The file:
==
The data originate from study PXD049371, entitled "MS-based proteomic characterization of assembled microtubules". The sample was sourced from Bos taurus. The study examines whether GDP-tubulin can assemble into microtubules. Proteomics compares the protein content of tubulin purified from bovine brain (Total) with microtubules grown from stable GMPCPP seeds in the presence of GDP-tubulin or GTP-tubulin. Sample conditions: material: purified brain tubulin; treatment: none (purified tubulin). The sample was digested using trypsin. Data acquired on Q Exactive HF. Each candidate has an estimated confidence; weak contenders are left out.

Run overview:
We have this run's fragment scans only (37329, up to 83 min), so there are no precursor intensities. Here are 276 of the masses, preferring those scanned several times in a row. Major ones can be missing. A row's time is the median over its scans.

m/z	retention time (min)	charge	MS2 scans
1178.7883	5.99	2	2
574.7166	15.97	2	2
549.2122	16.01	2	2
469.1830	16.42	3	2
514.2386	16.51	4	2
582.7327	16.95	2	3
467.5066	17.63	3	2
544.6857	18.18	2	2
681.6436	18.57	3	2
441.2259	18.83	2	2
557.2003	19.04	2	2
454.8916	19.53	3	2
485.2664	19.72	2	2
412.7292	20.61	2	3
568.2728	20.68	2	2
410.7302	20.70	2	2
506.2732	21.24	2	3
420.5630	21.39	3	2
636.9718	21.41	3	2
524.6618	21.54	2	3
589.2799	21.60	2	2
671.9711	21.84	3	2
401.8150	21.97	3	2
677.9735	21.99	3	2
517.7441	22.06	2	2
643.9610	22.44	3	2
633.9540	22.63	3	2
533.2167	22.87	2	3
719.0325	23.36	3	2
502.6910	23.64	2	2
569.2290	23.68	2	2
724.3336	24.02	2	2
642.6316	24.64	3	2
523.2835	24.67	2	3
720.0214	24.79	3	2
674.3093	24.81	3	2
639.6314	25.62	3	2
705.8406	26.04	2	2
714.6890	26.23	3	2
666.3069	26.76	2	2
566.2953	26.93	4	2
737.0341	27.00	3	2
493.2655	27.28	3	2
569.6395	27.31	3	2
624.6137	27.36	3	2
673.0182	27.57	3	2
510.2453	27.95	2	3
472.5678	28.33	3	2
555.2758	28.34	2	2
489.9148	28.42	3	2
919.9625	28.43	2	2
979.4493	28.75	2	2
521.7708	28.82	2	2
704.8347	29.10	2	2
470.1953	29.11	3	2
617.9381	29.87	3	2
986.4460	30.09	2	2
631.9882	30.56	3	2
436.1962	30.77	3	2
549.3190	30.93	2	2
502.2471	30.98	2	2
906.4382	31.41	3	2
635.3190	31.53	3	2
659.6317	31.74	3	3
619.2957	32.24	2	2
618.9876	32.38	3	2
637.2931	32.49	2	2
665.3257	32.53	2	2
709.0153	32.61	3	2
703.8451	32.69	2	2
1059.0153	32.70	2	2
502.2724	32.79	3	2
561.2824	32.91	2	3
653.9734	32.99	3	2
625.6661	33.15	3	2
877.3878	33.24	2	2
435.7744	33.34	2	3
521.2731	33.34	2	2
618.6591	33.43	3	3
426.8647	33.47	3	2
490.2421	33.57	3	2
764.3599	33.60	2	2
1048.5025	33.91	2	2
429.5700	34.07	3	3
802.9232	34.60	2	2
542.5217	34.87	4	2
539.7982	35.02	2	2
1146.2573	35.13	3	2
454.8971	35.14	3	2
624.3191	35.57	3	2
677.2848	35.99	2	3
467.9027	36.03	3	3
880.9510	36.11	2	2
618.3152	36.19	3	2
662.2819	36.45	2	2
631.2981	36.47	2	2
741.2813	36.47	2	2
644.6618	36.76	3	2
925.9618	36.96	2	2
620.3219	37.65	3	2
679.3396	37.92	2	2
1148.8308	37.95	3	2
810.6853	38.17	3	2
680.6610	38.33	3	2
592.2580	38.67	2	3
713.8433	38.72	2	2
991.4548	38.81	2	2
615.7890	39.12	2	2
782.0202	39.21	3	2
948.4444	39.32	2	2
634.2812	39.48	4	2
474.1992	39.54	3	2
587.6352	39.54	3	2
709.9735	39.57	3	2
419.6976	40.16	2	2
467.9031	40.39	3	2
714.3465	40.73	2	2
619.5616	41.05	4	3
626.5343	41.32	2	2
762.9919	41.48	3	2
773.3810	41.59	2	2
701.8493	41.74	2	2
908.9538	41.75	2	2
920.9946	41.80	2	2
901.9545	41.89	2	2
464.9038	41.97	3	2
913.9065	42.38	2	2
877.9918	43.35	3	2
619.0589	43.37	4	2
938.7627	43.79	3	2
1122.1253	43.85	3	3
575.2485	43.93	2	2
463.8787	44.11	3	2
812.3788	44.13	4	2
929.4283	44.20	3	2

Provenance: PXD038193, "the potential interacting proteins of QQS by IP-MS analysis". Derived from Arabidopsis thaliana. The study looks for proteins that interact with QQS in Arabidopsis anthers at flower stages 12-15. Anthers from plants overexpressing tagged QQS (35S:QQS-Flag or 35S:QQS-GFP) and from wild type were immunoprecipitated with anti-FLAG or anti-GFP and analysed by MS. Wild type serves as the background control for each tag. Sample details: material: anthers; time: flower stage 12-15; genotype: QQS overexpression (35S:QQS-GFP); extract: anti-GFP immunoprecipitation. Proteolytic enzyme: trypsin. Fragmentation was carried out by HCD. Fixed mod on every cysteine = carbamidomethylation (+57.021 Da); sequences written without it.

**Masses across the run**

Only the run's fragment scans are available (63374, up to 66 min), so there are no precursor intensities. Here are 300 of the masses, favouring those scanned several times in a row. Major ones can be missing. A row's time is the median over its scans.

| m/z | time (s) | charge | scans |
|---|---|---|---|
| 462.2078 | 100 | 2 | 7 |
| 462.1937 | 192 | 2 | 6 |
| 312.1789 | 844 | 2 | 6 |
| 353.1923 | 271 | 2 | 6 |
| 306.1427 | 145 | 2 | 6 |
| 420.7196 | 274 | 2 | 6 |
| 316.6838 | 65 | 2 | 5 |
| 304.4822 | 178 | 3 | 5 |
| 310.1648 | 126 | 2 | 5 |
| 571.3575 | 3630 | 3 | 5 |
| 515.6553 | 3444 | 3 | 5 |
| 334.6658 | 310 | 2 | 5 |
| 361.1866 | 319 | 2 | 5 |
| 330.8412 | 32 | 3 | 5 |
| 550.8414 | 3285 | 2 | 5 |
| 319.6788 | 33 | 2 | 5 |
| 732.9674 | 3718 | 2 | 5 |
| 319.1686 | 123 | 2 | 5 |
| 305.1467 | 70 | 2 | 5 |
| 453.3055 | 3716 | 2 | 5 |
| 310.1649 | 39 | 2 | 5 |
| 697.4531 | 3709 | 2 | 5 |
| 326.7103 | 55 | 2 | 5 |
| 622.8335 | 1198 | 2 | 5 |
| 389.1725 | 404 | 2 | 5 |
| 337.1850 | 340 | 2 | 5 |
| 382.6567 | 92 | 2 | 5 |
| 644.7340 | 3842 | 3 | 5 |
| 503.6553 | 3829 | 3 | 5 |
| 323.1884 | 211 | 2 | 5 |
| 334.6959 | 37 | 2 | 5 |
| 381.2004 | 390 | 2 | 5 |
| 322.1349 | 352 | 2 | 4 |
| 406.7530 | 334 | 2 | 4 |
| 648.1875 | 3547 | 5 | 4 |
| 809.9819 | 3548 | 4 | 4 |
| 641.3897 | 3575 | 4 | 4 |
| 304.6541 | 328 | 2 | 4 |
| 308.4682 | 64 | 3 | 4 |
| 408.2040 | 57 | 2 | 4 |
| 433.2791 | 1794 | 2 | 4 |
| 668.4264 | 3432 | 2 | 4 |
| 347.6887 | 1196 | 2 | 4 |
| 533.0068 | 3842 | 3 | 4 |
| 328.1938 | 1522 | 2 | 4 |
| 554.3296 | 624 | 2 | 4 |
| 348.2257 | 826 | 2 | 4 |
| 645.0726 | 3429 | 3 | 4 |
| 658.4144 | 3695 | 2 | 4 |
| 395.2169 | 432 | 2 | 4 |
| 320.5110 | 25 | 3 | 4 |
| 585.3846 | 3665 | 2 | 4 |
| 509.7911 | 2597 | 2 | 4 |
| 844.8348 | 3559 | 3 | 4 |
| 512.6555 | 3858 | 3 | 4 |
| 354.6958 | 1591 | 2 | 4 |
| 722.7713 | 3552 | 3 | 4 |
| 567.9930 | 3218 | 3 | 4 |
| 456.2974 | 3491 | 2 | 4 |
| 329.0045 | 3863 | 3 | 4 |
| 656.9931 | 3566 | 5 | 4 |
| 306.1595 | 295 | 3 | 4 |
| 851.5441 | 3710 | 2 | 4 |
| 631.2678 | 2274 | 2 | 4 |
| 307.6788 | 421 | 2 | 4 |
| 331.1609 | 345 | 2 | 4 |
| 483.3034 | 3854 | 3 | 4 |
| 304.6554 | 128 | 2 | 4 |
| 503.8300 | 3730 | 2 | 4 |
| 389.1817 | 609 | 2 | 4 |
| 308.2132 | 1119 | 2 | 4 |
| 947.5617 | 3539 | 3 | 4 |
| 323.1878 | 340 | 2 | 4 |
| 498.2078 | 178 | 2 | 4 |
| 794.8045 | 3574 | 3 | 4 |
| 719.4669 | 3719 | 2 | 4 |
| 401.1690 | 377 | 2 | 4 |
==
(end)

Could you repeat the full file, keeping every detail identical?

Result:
The data originate from study PXD049371, entitled "MS-based proteomic characterization of assembled microtubules". The sample was sourced from Bos taurus. The study examines whether GDP-tubulin can assemble into microtubules. Proteomics compares the protein content of tubulin purified from bovine brain (Total) with microtubules grown from stable GMPCPP seeds in the presence of GDP-tubulin or GTP-tubulin. Sample conditions: material: purified brain tubulin; treatment: none (purified tubulin). The sample was digested using trypsin. Data acquired on Q Exactive HF. Each candidate has an estimated confidence; weak contenders are left out.

Run overview:
We have this run's fragment scans only (37329, up to 83 min), so there are no precursor intensities. Here are 276 of the masses, preferring those scanned several times in a row. Major ones can be missing. A row's time is the median over its scans.

m/z	retention time (min)	charge	MS2 scans
1178.7883	5.99	2	2
574.7166	15.97	2	2
549.2122	16.01	2	2
469.1830	16.42	3	2
514.2386	16.51	4	2
582.7327	16.95	2	3
467.5066	17.63	3	2
544.6857	18.18	2	2
681.6436	18.57	3	2
441.2259	18.83	2	2
557.2003	19.04	2	2
454.8916	19.53	3	2
485.2664	19.72	2	2
412.7292	20.61	2	3
568.2728	20.68	2	2
410.7302	20.70	2	2
506.2732	21.24	2	3
420.5630	21.39	3	2
636.9718	21.41	3	2
524.6618	21.54	2	3
589.2799	21.60	2	2
671.9711	21.84	3	2
401.8150	21.97	3	2
677.9735	21.99	3	2
517.7441	22.06	2	2
643.9610	22.44	3	2
633.9540	22.63	3	2
533.2167	22.87	2	3
719.0325	23.36	3	2
502.6910	23.64	2	2
569.2290	23.68	2	2
724.3336	24.02	2	2
642.6316	24.64	3	2
523.2835	24.67	2	3
720.0214	24.79	3	2
674.3093	24.81	3	2
639.6314	25.62	3	2
705.8406	26.04	2	2
714.6890	26.23	3	2
666.3069	26.76	2	2
566.2953	26.93	4	2
737.0341	27.00	3	2
493.2655	27.28	3	2
569.6395	27.31	3	2
624.6137	27.36	3	2
673.0182	27.57	3	2
510.2453	27.95	2	3
472.5678	28.33	3	2
555.2758	28.34	2	2
489.9148	28.42	3	2
919.9625	28.43	2	2
979.4493	28.75	2	2
521.7708	28.82	2	2
704.8347	29.10	2	2
470.1953	29.11	3	2
617.9381	29.87	3	2
986.4460	30.09	2	2
631.9882	30.56	3	2
436.1962	30.77	3	2
549.3190	30.93	2	2
502.2471	30.98	2	2
906.4382	31.41	3	2
635.3190	31.53	3	2
659.6317	31.74	3	3
619.2957	32.24	2	2
618.9876	32.38	3	2
637.2931	32.49	2	2
665.3257	32.53	2	2
709.0153	32.61	3	2
703.8451	32.69	2	2
1059.0153	32.70	2	2
502.2724	32.79	3	2
561.2824	32.91	2	3
653.9734	32.99	3	2
625.6661	33.15	3	2
877.3878	33.24	2	2
435.7744	33.34	2	3
521.2731	33.34	2	2
618.6591	33.43	3	3
426.8647	33.47	3	2
490.2421	33.57	3	2
764.3599	33.60	2	2
1048.5025	33.91	2	2
429.5700	34.07	3	3
802.9232	34.60	2	2
542.5217	34.87	4	2
539.7982	35.02	2	2
1146.2573	35.13	3	2
454.8971	35.14	3	2
624.3191	35.57	3	2
677.2848	35.99	2	3
467.9027	36.03	3	3
880.9510	36.11	2	2
618.3152	36.19	3	2
662.2819	36.45	2	2
631.2981	36.47	2	2
741.2813	36.47	2	2
644.6618	36.76	3	2
925.9618	36.96	2	2
620.3219	37.65	3	2
679.3396	37.92	2	2
1148.8308	37.95	3	2
810.6853	38.17	3	2
680.6610	38.33	3	2
592.2580	38.67	2	3
713.8433	38.72	2	2
991.4548	38.81	2	2
615.7890	39.12	2	2
782.0202	39.21	3	2
948.4444	39.32	2	2
634.2812	39.48	4	2
474.1992	39.54	3	2
587.6352	39.54	3	2
709.9735	39.57	3	2
419.6976	40.16	2	2
467.9031	40.39	3	2
714.3465	40.73	2	2
619.5616	41.05	4	3
626.5343	41.32	2	2
762.9919	41.48	3	2
773.3810	41.59	2	2
701.8493	41.74	2	2
908.9538	41.75	2	2
920.9946	41.80	2	2
901.9545	41.89	2	2
464.9038	41.97	3	2
913.9065	42.38	2	2
877.9918	43.35	3	2
619.0589	43.37	4	2
938.7627	43.79	3	2
1122.1253	43.85	3	3
575.2485	43.93	2	2
463.8787	44.11	3	2
812.3788	44.13	4	2
929.4283	44.20	3	2

Provenance: PXD038193, "the potential interacting proteins of QQS by IP-MS analysis". Derived from Arabidopsis thaliana. The study looks for proteins that interact with QQS in Arabidopsis anthers at flower stages 12-15. Anthers from plants overexpressing tagged QQS (35S:QQS-Flag or 35S:QQS-GFP) and from wild type were immunoprecipitated with anti-FLAG or anti-GFP and analysed by MS. Wild type serves as the background control for each tag. Sample details: material: anthers; time: flower stage 12-15; genotype: QQS overexpression (35S:QQS-GFP); extract: anti-GFP immunoprecipitation. Proteolytic enzyme: trypsin. Fragmentation was carried out by HCD. Fixed mod on every cysteine = carbamidomethylation (+57.021 Da); sequences written without it.

**Masses across the run**

Only the run's fragment scans are available (63374, up to 66 min), so there are no precursor intensities. Here are 300 of the masses, favouring those scanned several times in a row. Major ones can be missing. A row's time is the median over its scans.

| m/z | time (s) | charge | scans |
|---|---|---|---|
| 462.2078 | 100 | 2 | 7 |
| 462.1937 | 192 | 2 | 6 |
| 312.1789 | 844 | 2 | 6 |
| 353.1923 | 271 | 2 | 6 |
| 306.1427 | 145 | 2 | 6 |
| 420.7196 | 274 | 2 | 6 |
| 316.6838 | 65 | 2 | 5 |
| 304.4822 | 178 | 3 | 5 |
| 310.1648 | 126 | 2 | 5 |
| 571.3575 | 3630 | 3 | 5 |
| 515.6553 | 3444 | 3 | 5 |
| 334.6658 | 310 | 2 | 5 |
| 361.1866 | 319 | 2 | 5 |
| 330.8412 | 32 | 3 | 5 |
| 550.8414 | 3285 | 2 | 5 |
| 319.6788 | 33 | 2 | 5 |
| 732.9674 | 3718 | 2 | 5 |
| 319.1686 | 123 | 2 | 5 |
| 305.1467 | 70 | 2 | 5 |
| 453.3055 | 3716 | 2 | 5 |
| 310.1649 | 39 | 2 | 5 |
| 697.4531 | 3709 | 2 | 5 |
| 326.7103 | 55 | 2 | 5 |
| 622.8335 | 1198 | 2 | 5 |
| 389.1725 | 404 | 2 | 5 |
| 337.1850 | 340 | 2 | 5 |
| 382.6567 | 92 | 2 | 5 |
| 644.7340 | 3842 | 3 | 5 |
| 503.6553 | 3829 | 3 | 5 |
| 323.1884 | 211 | 2 | 5 |
| 334.6959 | 37 | 2 | 5 |
| 381.2004 | 390 | 2 | 5 |
| 322.1349 | 352 | 2 | 4 |
| 406.7530 | 334 | 2 | 4 |
| 648.1875 | 3547 | 5 | 4 |
| 809.9819 | 3548 | 4 | 4 |
| 641.3897 | 3575 | 4 | 4 |
| 304.6541 | 328 | 2 | 4 |
| 308.4682 | 64 | 3 | 4 |
| 408.2040 | 57 | 2 | 4 |
| 433.2791 | 1794 | 2 | 4 |
| 668.4264 | 3432 | 2 | 4 |
| 347.6887 | 1196 | 2 | 4 |
| 533.0068 | 3842 | 3 | 4 |
| 328.1938 | 1522 | 2 | 4 |
| 554.3296 | 624 | 2 | 4 |
| 348.2257 | 826 | 2 | 4 |
| 645.0726 | 3429 | 3 | 4 |
| 658.4144 | 3695 | 2 | 4 |
| 395.2169 | 432 | 2 | 4 |
| 320.5110 | 25 | 3 | 4 |
| 585.3846 | 3665 | 2 | 4 |
| 509.7911 | 2597 | 2 | 4 |
| 844.8348 | 3559 | 3 | 4 |
| 512.6555 | 3858 | 3 | 4 |
| 354.6958 | 1591 | 2 | 4 |
| 722.7713 | 3552 | 3 | 4 |
| 567.9930 | 3218 | 3 | 4 |
| 456.2974 | 3491 | 2 | 4 |
| 329.0045 | 3863 | 3 | 4 |
| 656.9931 | 3566 | 5 | 4 |
| 306.1595 | 295 | 3 | 4 |
| 851.5441 | 3710 | 2 | 4 |
| 631.2678 | 2274 | 2 | 4 |
| 307.6788 | 421 | 2 | 4 |
| 331.1609 | 345 | 2 | 4 |
| 483.3034 | 3854 | 3 | 4 |
| 304.6554 | 128 | 2 | 4 |
| 503.8300 | 3730 | 2 | 4 |
| 389.1817 | 609 | 2 | 4 |
| 308.2132 | 1119 | 2 | 4 |
| 947.5617 | 3539 | 3 | 4 |
| 323.1878 | 340 | 2 | 4 |
| 498.2078 | 178 | 2 | 4 |
| 794.8045 | 3574 | 3 | 4 |
| 719.4669 | 3719 | 2 | 4 |
| 401.1690 | 377 | 2 | 4 |